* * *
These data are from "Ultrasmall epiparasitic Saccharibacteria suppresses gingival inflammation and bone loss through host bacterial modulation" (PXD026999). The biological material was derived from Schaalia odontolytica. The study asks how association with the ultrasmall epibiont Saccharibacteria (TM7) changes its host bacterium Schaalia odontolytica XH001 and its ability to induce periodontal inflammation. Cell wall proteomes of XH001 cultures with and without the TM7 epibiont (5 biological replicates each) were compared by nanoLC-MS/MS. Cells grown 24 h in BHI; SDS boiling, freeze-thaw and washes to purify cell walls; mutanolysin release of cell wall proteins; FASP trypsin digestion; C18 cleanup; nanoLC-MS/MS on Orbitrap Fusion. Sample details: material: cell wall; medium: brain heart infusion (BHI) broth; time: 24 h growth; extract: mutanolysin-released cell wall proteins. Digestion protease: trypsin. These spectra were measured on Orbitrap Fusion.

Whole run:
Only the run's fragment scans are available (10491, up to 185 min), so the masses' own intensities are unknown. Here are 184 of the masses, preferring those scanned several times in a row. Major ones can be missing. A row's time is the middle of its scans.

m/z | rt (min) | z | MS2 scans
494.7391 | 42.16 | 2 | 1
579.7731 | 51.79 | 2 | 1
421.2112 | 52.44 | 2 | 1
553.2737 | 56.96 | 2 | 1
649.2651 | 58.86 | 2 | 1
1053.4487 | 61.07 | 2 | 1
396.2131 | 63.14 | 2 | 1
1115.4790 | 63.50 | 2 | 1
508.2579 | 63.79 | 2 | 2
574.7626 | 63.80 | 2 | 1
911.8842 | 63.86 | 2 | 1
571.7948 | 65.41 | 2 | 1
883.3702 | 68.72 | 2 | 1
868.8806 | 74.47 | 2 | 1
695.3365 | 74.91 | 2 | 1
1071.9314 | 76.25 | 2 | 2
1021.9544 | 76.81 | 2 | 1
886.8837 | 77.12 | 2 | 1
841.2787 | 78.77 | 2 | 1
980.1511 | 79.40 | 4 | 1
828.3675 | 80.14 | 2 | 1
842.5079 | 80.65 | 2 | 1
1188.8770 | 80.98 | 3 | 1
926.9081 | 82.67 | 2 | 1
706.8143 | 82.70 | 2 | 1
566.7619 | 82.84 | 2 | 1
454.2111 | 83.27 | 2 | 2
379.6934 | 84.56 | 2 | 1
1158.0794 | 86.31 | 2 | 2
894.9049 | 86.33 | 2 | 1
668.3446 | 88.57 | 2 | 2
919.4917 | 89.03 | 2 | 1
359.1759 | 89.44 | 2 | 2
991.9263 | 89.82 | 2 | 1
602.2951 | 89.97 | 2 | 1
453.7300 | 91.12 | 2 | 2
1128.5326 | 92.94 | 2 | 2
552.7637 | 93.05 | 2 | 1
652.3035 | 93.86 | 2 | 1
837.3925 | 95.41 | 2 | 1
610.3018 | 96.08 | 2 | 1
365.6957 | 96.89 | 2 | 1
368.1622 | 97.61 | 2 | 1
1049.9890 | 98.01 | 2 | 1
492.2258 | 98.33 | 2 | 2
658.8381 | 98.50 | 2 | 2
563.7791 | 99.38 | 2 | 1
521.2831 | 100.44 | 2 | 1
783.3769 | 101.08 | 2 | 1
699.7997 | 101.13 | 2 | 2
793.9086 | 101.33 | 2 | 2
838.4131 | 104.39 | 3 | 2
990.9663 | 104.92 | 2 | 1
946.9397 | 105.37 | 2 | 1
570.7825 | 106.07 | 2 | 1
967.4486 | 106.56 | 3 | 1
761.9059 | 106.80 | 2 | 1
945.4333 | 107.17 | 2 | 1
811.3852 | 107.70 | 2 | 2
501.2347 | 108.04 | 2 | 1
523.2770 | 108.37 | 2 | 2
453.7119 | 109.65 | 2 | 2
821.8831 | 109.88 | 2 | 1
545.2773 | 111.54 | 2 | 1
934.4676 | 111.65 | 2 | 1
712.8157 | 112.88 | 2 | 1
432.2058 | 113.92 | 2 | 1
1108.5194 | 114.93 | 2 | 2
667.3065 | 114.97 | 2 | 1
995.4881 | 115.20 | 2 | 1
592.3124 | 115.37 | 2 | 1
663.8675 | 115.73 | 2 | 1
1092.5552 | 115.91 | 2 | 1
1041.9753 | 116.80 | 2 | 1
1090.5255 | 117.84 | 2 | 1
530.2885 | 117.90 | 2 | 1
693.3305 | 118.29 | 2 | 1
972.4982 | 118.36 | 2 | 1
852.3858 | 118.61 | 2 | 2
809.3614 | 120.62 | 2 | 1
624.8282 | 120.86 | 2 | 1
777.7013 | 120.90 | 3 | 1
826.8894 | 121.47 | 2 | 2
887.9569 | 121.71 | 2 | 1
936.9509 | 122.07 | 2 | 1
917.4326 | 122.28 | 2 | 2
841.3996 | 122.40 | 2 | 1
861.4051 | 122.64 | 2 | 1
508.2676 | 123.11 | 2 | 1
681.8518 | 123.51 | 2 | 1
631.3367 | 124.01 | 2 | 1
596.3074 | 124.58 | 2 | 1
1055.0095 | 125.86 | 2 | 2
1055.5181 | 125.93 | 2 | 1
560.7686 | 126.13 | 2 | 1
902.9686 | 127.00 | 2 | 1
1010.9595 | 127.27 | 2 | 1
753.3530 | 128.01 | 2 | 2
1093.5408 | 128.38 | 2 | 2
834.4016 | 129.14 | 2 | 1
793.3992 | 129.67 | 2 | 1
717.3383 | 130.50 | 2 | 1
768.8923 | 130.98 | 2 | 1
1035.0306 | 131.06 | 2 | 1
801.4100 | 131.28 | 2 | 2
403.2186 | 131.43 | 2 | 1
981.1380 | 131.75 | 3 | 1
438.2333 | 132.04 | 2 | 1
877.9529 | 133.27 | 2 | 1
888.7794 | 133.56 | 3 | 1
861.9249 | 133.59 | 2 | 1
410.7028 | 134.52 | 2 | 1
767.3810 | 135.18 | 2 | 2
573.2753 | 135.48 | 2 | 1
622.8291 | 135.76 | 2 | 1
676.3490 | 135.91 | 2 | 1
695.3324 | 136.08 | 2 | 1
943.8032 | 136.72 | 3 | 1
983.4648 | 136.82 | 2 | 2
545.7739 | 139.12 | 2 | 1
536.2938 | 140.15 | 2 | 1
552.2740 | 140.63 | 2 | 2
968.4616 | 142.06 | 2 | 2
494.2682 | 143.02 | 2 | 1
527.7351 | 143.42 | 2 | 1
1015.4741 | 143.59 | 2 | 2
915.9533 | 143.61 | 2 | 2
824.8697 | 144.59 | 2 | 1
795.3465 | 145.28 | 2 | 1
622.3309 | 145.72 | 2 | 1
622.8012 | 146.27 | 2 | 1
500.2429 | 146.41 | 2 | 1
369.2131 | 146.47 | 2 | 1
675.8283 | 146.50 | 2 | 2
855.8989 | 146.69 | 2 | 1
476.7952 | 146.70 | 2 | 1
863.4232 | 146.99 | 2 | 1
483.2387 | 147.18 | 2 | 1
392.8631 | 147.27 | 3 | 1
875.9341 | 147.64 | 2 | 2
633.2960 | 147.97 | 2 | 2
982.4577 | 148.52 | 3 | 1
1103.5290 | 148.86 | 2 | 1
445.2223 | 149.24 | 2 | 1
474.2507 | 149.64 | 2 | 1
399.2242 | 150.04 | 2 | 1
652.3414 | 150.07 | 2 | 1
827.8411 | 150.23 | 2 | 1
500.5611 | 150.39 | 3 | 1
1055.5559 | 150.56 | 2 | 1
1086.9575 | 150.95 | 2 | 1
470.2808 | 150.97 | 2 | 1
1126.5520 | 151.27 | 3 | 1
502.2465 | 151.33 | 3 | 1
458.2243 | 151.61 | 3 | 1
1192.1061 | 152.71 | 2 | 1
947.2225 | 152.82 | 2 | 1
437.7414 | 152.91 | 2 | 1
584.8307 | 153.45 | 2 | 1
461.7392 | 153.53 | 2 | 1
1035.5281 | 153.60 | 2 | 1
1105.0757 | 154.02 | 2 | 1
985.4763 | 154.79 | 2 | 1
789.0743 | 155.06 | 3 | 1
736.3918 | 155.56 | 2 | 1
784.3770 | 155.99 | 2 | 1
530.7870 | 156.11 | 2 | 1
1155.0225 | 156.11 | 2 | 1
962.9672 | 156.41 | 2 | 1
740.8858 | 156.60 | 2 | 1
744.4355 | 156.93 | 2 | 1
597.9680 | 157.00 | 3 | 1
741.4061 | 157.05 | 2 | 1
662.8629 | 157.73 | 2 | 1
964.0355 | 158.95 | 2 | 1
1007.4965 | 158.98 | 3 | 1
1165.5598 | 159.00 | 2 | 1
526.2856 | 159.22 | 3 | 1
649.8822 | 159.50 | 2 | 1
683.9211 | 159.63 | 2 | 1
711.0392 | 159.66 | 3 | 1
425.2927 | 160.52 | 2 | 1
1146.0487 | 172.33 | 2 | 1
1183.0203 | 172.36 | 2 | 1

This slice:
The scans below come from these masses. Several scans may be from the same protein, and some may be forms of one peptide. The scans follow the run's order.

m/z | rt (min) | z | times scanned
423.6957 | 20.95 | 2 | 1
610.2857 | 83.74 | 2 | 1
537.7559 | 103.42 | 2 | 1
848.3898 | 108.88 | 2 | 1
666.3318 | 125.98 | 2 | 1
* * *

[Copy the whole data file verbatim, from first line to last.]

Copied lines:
These data are from "Ultrasmall epiparasitic Saccharibacteria suppresses gingival inflammation and bone loss through host bacterial modulation" (PXD026999). The biological material was derived from Schaalia odontolytica. The study asks how association with the ultrasmall epibiont Saccharibacteria (TM7) changes its host bacterium Schaalia odontolytica XH001 and its ability to induce periodontal inflammation. Cell wall proteomes of XH001 cultures with and without the TM7 epibiont (5 biological replicates each) were compared by nanoLC-MS/MS. Cells grown 24 h in BHI; SDS boiling, freeze-thaw and washes to purify cell walls; mutanolysin release of cell wall proteins; FASP trypsin digestion; C18 cleanup; nanoLC-MS/MS on Orbitrap Fusion. Sample details: material: cell wall; medium: brain heart infusion (BHI) broth; time: 24 h growth; extract: mutanolysin-released cell wall proteins. Digestion protease: trypsin. These spectra were measured on Orbitrap Fusion.

Whole run:
Only the run's fragment scans are available (10491, up to 185 min), so the masses' own intensities are unknown. Here are 184 of the masses, preferring those scanned several times in a row. Major ones can be missing. A row's time is the middle of its scans.

m/z | rt (min) | z | MS2 scans
494.7391 | 42.16 | 2 | 1
579.7731 | 51.79 | 2 | 1
421.2112 | 52.44 | 2 | 1
553.2737 | 56.96 | 2 | 1
649.2651 | 58.86 | 2 | 1
1053.4487 | 61.07 | 2 | 1
396.2131 | 63.14 | 2 | 1
1115.4790 | 63.50 | 2 | 1
508.2579 | 63.79 | 2 | 2
574.7626 | 63.80 | 2 | 1
911.8842 | 63.86 | 2 | 1
571.7948 | 65.41 | 2 | 1
883.3702 | 68.72 | 2 | 1
868.8806 | 74.47 | 2 | 1
695.3365 | 74.91 | 2 | 1
1071.9314 | 76.25 | 2 | 2
1021.9544 | 76.81 | 2 | 1
886.8837 | 77.12 | 2 | 1
841.2787 | 78.77 | 2 | 1
980.1511 | 79.40 | 4 | 1
828.3675 | 80.14 | 2 | 1
842.5079 | 80.65 | 2 | 1
1188.8770 | 80.98 | 3 | 1
926.9081 | 82.67 | 2 | 1
706.8143 | 82.70 | 2 | 1
566.7619 | 82.84 | 2 | 1
454.2111 | 83.27 | 2 | 2
379.6934 | 84.56 | 2 | 1
1158.0794 | 86.31 | 2 | 2
894.9049 | 86.33 | 2 | 1
668.3446 | 88.57 | 2 | 2
919.4917 | 89.03 | 2 | 1
359.1759 | 89.44 | 2 | 2
991.9263 | 89.82 | 2 | 1
602.2951 | 89.97 | 2 | 1
453.7300 | 91.12 | 2 | 2
1128.5326 | 92.94 | 2 | 2
552.7637 | 93.05 | 2 | 1
652.3035 | 93.86 | 2 | 1
837.3925 | 95.41 | 2 | 1
610.3018 | 96.08 | 2 | 1
365.6957 | 96.89 | 2 | 1
368.1622 | 97.61 | 2 | 1
1049.9890 | 98.01 | 2 | 1
492.2258 | 98.33 | 2 | 2
658.8381 | 98.50 | 2 | 2
563.7791 | 99.38 | 2 | 1
521.2831 | 100.44 | 2 | 1
783.3769 | 101.08 | 2 | 1
699.7997 | 101.13 | 2 | 2
793.9086 | 101.33 | 2 | 2
838.4131 | 104.39 | 3 | 2
990.9663 | 104.92 | 2 | 1
946.9397 | 105.37 | 2 | 1
570.7825 | 106.07 | 2 | 1
967.4486 | 106.56 | 3 | 1
761.9059 | 106.80 | 2 | 1
945.4333 | 107.17 | 2 | 1
811.3852 | 107.70 | 2 | 2
501.2347 | 108.04 | 2 | 1
523.2770 | 108.37 | 2 | 2
453.7119 | 109.65 | 2 | 2
821.8831 | 109.88 | 2 | 1
545.2773 | 111.54 | 2 | 1
934.4676 | 111.65 | 2 | 1
712.8157 | 112.88 | 2 | 1
432.2058 | 113.92 | 2 | 1
1108.5194 | 114.93 | 2 | 2
667.3065 | 114.97 | 2 | 1
995.4881 | 115.20 | 2 | 1
592.3124 | 115.37 | 2 | 1
663.8675 | 115.73 | 2 | 1
1092.5552 | 115.91 | 2 | 1
1041.9753 | 116.80 | 2 | 1
1090.5255 | 117.84 | 2 | 1
530.2885 | 117.90 | 2 | 1
693.3305 | 118.29 | 2 | 1
972.4982 | 118.36 | 2 | 1
852.3858 | 118.61 | 2 | 2
809.3614 | 120.62 | 2 | 1
624.8282 | 120.86 | 2 | 1
777.7013 | 120.90 | 3 | 1
826.8894 | 121.47 | 2 | 2
887.9569 | 121.71 | 2 | 1
936.9509 | 122.07 | 2 | 1
917.4326 | 122.28 | 2 | 2
841.3996 | 122.40 | 2 | 1
861.4051 | 122.64 | 2 | 1
508.2676 | 123.11 | 2 | 1
681.8518 | 123.51 | 2 | 1
631.3367 | 124.01 | 2 | 1
596.3074 | 124.58 | 2 | 1
1055.0095 | 125.86 | 2 | 2
1055.5181 | 125.93 | 2 | 1
560.7686 | 126.13 | 2 | 1
902.9686 | 127.00 | 2 | 1
1010.9595 | 127.27 | 2 | 1
753.3530 | 128.01 | 2 | 2
1093.5408 | 128.38 | 2 | 2
834.4016 | 129.14 | 2 | 1
793.3992 | 129.67 | 2 | 1
717.3383 | 130.50 | 2 | 1
768.8923 | 130.98 | 2 | 1
1035.0306 | 131.06 | 2 | 1
801.4100 | 131.28 | 2 | 2
403.2186 | 131.43 | 2 | 1
981.1380 | 131.75 | 3 | 1
438.2333 | 132.04 | 2 | 1
877.9529 | 133.27 | 2 | 1
888.7794 | 133.56 | 3 | 1
861.9249 | 133.59 | 2 | 1
410.7028 | 134.52 | 2 | 1
767.3810 | 135.18 | 2 | 2
573.2753 | 135.48 | 2 | 1
622.8291 | 135.76 | 2 | 1
676.3490 | 135.91 | 2 | 1
695.3324 | 136.08 | 2 | 1
943.8032 | 136.72 | 3 | 1
983.4648 | 136.82 | 2 | 2
545.7739 | 139.12 | 2 | 1
536.2938 | 140.15 | 2 | 1
552.2740 | 140.63 | 2 | 2
968.4616 | 142.06 | 2 | 2
494.2682 | 143.02 | 2 | 1
527.7351 | 143.42 | 2 | 1
1015.4741 | 143.59 | 2 | 2
915.9533 | 143.61 | 2 | 2
824.8697 | 144.59 | 2 | 1
795.3465 | 145.28 | 2 | 1
622.3309 | 145.72 | 2 | 1
622.8012 | 146.27 | 2 | 1
500.2429 | 146.41 | 2 | 1
369.2131 | 146.47 | 2 | 1
675.8283 | 146.50 | 2 | 2
855.8989 | 146.69 | 2 | 1
476.7952 | 146.70 | 2 | 1
863.4232 | 146.99 | 2 | 1
483.2387 | 147.18 | 2 | 1
392.8631 | 147.27 | 3 | 1
875.9341 | 147.64 | 2 | 2
633.2960 | 147.97 | 2 | 2
982.4577 | 148.52 | 3 | 1
1103.5290 | 148.86 | 2 | 1
445.2223 | 149.24 | 2 | 1
474.2507 | 149.64 | 2 | 1
399.2242 | 150.04 | 2 | 1
652.3414 | 150.07 | 2 | 1
827.8411 | 150.23 | 2 | 1
500.5611 | 150.39 | 3 | 1
1055.5559 | 150.56 | 2 | 1
1086.9575 | 150.95 | 2 | 1
470.2808 | 150.97 | 2 | 1
1126.5520 | 151.27 | 3 | 1
502.2465 | 151.33 | 3 | 1
458.2243 | 151.61 | 3 | 1
1192.1061 | 152.71 | 2 | 1
947.2225 | 152.82 | 2 | 1
437.7414 | 152.91 | 2 | 1
584.8307 | 153.45 | 2 | 1
461.7392 | 153.53 | 2 | 1
1035.5281 | 153.60 | 2 | 1
1105.0757 | 154.02 | 2 | 1
985.4763 | 154.79 | 2 | 1
789.0743 | 155.06 | 3 | 1
736.3918 | 155.56 | 2 | 1
784.3770 | 155.99 | 2 | 1
530.7870 | 156.11 | 2 | 1
1155.0225 | 156.11 | 2 | 1
962.9672 | 156.41 | 2 | 1
740.8858 | 156.60 | 2 | 1
744.4355 | 156.93 | 2 | 1
597.9680 | 157.00 | 3 | 1
741.4061 | 157.05 | 2 | 1
662.8629 | 157.73 | 2 | 1
964.0355 | 158.95 | 2 | 1
1007.4965 | 158.98 | 3 | 1
1165.5598 | 159.00 | 2 | 1
526.2856 | 159.22 | 3 | 1
649.8822 | 159.50 | 2 | 1
683.9211 | 159.63 | 2 | 1
711.0392 | 159.66 | 3 | 1
425.2927 | 160.52 | 2 | 1
1146.0487 | 172.33 | 2 | 1
1183.0203 | 172.36 | 2 | 1

This slice:
The scans below come from these masses. Several scans may be from the same protein, and some may be forms of one peptide. The scans follow the run's order.

m/z | rt (min) | z | times scanned
423.6957 | 20.95 | 2 | 1
610.2857 | 83.74 | 2 | 1
537.7559 | 103.42 | 2 | 1
848.3898 | 108.88 | 2 | 1
666.3318 | 125.98 | 2 | 1